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Britain-Nepal 200: celebrating Nepal’s success stories in biodiversity conservation
26 February, 2016 @ 10:00 am - 6:00 pm£50
The rich biodiversity of Nepal is a tribute to its diverse climate, altitudinal variation and geography. In total 118 ecosystems have been identified, and the country is home to some of the world’s most remarkable plant and animal species.
Over the past 40 years the government of Nepal has been at the forefront of conservation in South Asia, with the introduction of effective ‘Conservation Areas’, and implementation of robust environmental legislation and anti-poaching measures. These initiatives have proven highly successful and in 2011 and 2013 Nepal celebrated zero poaching. However, human population growth, exacerbated by climate change, and a period of social and political instability, and recently the April 2015 earthquake, have resulted in increased pressure on habitats and wildlife. Recent conservation successes will be showcased to demonstrate how the strategies utilized in Nepal provide valuable examples for conservation activities across the rest of the subcontinent.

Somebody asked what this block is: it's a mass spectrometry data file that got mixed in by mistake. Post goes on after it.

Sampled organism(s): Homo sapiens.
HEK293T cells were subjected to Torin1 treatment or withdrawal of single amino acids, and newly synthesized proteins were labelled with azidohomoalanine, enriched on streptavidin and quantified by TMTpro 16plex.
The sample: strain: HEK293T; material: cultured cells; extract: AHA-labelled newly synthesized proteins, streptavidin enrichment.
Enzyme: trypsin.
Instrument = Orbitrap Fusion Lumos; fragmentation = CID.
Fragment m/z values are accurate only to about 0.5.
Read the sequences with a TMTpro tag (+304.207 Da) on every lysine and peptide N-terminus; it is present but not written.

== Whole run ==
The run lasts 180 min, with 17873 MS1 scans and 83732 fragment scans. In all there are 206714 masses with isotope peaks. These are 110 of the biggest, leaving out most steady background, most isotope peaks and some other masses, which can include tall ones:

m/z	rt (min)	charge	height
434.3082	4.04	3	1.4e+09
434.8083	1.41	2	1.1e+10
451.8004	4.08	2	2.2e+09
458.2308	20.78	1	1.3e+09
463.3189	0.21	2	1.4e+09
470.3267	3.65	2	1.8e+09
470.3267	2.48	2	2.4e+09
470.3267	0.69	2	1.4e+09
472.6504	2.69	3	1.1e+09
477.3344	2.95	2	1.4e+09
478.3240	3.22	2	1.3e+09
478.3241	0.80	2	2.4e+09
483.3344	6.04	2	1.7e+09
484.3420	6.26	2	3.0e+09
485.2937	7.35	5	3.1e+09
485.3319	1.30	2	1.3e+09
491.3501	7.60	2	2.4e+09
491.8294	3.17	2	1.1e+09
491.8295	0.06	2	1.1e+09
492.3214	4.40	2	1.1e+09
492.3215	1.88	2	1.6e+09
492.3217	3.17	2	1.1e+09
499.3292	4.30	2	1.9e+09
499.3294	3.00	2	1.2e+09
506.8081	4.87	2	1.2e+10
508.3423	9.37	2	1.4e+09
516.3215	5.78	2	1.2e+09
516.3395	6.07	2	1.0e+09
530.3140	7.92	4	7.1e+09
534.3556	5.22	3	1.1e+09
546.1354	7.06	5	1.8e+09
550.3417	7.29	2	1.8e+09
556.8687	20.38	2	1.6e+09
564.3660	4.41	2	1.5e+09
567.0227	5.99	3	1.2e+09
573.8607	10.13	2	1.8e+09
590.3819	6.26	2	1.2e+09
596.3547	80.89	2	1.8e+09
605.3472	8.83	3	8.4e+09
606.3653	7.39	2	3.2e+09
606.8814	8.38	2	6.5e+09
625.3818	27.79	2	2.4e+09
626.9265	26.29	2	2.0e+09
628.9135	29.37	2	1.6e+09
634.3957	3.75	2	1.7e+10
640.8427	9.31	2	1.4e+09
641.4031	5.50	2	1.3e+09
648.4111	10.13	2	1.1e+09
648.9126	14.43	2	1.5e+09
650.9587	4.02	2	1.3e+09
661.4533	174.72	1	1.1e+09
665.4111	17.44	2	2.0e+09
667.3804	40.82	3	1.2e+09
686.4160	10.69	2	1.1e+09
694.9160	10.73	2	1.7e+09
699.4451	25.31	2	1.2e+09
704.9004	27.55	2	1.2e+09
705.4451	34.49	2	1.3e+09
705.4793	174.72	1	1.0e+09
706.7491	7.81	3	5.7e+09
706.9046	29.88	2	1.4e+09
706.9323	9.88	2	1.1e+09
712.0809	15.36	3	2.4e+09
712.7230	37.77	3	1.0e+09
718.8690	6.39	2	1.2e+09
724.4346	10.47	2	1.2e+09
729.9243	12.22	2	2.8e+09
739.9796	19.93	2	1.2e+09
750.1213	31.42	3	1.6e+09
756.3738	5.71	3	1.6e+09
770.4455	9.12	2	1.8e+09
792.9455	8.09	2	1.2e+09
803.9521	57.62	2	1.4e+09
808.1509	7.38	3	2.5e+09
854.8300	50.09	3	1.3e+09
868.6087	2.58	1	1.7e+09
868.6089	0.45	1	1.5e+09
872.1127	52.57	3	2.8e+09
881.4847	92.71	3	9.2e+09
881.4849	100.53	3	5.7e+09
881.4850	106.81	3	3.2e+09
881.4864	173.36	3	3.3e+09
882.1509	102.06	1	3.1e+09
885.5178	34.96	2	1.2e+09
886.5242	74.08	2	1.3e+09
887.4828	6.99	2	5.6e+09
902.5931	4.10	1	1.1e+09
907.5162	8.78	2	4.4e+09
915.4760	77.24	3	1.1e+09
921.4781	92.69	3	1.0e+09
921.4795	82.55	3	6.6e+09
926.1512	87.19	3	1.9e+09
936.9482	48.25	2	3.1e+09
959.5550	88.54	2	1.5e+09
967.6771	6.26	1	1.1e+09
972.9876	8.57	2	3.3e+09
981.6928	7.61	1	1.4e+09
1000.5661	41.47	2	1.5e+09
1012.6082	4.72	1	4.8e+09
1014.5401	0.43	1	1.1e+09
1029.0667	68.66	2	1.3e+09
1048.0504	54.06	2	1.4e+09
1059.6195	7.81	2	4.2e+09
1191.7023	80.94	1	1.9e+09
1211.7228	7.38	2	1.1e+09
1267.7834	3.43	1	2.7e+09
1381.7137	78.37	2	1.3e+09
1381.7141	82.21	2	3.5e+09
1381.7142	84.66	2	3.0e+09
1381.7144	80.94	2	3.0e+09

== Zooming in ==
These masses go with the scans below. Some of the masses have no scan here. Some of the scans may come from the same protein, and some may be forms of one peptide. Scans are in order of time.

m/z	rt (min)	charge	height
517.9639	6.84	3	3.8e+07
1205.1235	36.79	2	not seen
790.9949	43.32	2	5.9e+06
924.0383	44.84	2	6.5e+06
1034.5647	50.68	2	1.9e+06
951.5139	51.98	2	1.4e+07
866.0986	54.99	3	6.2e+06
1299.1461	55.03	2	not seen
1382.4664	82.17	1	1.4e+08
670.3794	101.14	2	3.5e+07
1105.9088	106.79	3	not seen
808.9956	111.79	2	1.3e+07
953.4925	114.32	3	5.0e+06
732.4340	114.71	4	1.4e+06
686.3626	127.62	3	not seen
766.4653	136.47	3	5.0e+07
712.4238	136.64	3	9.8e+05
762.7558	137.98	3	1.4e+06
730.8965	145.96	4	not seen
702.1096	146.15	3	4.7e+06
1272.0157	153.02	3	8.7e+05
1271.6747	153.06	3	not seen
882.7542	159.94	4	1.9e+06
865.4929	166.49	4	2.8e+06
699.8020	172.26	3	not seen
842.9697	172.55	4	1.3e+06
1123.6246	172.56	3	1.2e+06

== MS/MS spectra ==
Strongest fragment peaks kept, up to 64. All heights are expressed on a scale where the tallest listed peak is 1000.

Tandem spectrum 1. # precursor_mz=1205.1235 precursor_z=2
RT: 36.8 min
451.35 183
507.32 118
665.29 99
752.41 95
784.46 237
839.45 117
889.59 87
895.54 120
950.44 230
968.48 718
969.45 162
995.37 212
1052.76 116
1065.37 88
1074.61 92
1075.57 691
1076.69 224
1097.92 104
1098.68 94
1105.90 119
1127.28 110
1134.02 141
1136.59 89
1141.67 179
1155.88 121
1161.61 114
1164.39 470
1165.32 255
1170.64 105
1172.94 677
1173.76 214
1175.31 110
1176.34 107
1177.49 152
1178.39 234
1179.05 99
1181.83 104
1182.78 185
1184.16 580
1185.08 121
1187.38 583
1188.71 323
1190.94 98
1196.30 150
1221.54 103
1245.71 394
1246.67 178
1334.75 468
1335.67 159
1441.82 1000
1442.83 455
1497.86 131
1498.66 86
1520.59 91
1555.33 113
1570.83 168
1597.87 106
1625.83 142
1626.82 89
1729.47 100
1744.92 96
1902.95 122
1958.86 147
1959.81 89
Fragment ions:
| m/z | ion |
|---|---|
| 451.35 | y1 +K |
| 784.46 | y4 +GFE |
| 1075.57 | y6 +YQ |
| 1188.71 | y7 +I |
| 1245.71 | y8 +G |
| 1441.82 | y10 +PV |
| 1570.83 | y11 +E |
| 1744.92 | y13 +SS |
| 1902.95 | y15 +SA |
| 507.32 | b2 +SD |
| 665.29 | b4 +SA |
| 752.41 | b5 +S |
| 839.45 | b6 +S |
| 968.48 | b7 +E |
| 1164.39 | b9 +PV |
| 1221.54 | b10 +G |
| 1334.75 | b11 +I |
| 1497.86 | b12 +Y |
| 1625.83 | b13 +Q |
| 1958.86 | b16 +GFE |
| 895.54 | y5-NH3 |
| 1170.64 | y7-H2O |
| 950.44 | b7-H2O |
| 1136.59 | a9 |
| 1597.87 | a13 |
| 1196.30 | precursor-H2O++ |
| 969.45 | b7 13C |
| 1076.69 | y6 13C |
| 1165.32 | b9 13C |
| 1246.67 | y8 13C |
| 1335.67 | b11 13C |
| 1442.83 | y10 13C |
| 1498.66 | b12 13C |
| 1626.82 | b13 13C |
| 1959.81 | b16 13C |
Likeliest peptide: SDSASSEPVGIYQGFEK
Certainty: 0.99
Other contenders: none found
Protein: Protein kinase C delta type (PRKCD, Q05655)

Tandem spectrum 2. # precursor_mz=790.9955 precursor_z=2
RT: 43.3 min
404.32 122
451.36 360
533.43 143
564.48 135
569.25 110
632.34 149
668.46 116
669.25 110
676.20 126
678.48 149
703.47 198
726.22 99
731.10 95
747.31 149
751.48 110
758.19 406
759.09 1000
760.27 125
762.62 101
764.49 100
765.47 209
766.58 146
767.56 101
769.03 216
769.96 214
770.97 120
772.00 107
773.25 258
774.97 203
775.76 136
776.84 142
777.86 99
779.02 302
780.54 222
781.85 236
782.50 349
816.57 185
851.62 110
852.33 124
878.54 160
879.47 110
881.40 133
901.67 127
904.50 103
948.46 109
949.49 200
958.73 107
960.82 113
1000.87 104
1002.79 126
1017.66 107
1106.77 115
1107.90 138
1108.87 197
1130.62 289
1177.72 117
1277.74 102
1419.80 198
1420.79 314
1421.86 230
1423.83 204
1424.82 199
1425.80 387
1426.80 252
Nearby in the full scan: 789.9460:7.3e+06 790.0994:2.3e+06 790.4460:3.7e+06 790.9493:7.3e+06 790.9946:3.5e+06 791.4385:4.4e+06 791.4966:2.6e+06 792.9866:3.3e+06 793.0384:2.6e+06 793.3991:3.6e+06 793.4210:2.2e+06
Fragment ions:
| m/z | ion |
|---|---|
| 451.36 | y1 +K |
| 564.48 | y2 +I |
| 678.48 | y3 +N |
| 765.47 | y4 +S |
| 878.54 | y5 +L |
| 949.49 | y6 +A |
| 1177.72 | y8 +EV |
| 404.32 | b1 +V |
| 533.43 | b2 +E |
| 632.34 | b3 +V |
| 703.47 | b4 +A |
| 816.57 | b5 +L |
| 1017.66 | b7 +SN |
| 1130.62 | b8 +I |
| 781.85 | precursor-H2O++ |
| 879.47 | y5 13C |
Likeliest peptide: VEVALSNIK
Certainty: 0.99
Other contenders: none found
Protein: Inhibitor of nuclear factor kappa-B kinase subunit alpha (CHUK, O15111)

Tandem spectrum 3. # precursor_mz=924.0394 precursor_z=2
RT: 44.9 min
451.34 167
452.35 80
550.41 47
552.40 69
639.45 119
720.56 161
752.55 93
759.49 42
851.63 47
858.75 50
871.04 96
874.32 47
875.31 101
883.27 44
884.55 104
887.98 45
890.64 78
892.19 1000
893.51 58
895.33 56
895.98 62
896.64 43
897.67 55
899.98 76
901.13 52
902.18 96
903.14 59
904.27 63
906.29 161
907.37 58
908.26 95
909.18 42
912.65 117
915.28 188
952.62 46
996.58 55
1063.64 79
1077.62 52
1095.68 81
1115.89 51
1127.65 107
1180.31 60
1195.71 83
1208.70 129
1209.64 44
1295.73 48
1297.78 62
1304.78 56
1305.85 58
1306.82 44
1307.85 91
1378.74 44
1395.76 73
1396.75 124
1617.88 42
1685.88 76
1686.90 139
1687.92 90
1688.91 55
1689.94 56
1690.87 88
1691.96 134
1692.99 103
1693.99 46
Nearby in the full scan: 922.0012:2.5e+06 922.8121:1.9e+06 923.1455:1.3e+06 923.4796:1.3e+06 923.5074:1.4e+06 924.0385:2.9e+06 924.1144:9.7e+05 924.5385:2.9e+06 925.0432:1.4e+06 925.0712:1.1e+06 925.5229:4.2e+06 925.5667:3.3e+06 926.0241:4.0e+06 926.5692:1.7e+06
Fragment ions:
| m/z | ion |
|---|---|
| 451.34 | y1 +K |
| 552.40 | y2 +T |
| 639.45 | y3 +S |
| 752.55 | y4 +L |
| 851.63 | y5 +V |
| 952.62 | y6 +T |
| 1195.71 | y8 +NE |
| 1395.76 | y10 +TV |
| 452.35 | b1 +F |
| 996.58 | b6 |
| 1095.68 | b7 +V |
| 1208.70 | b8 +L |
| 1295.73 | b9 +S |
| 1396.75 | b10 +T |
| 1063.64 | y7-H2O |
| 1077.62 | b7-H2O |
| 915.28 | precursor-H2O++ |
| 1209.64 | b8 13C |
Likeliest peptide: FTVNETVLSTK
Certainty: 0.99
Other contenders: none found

This event celebrates the bicentenary of Nepal–UK relations, characterized by increasing political and economic affiliations and a valuable exchange in culture and science. Presentations will reflect on the history of Anglo–Nepalese collaboration, and explore the socio-economic, political and environmental context for conservation in Nepal. Case studies will describe key conservation programmes, including a species-recovery programme for vultures and gharial. Monitoring and anti-poaching measures for rhinoceros, and the impact of invasive species will also be discussed.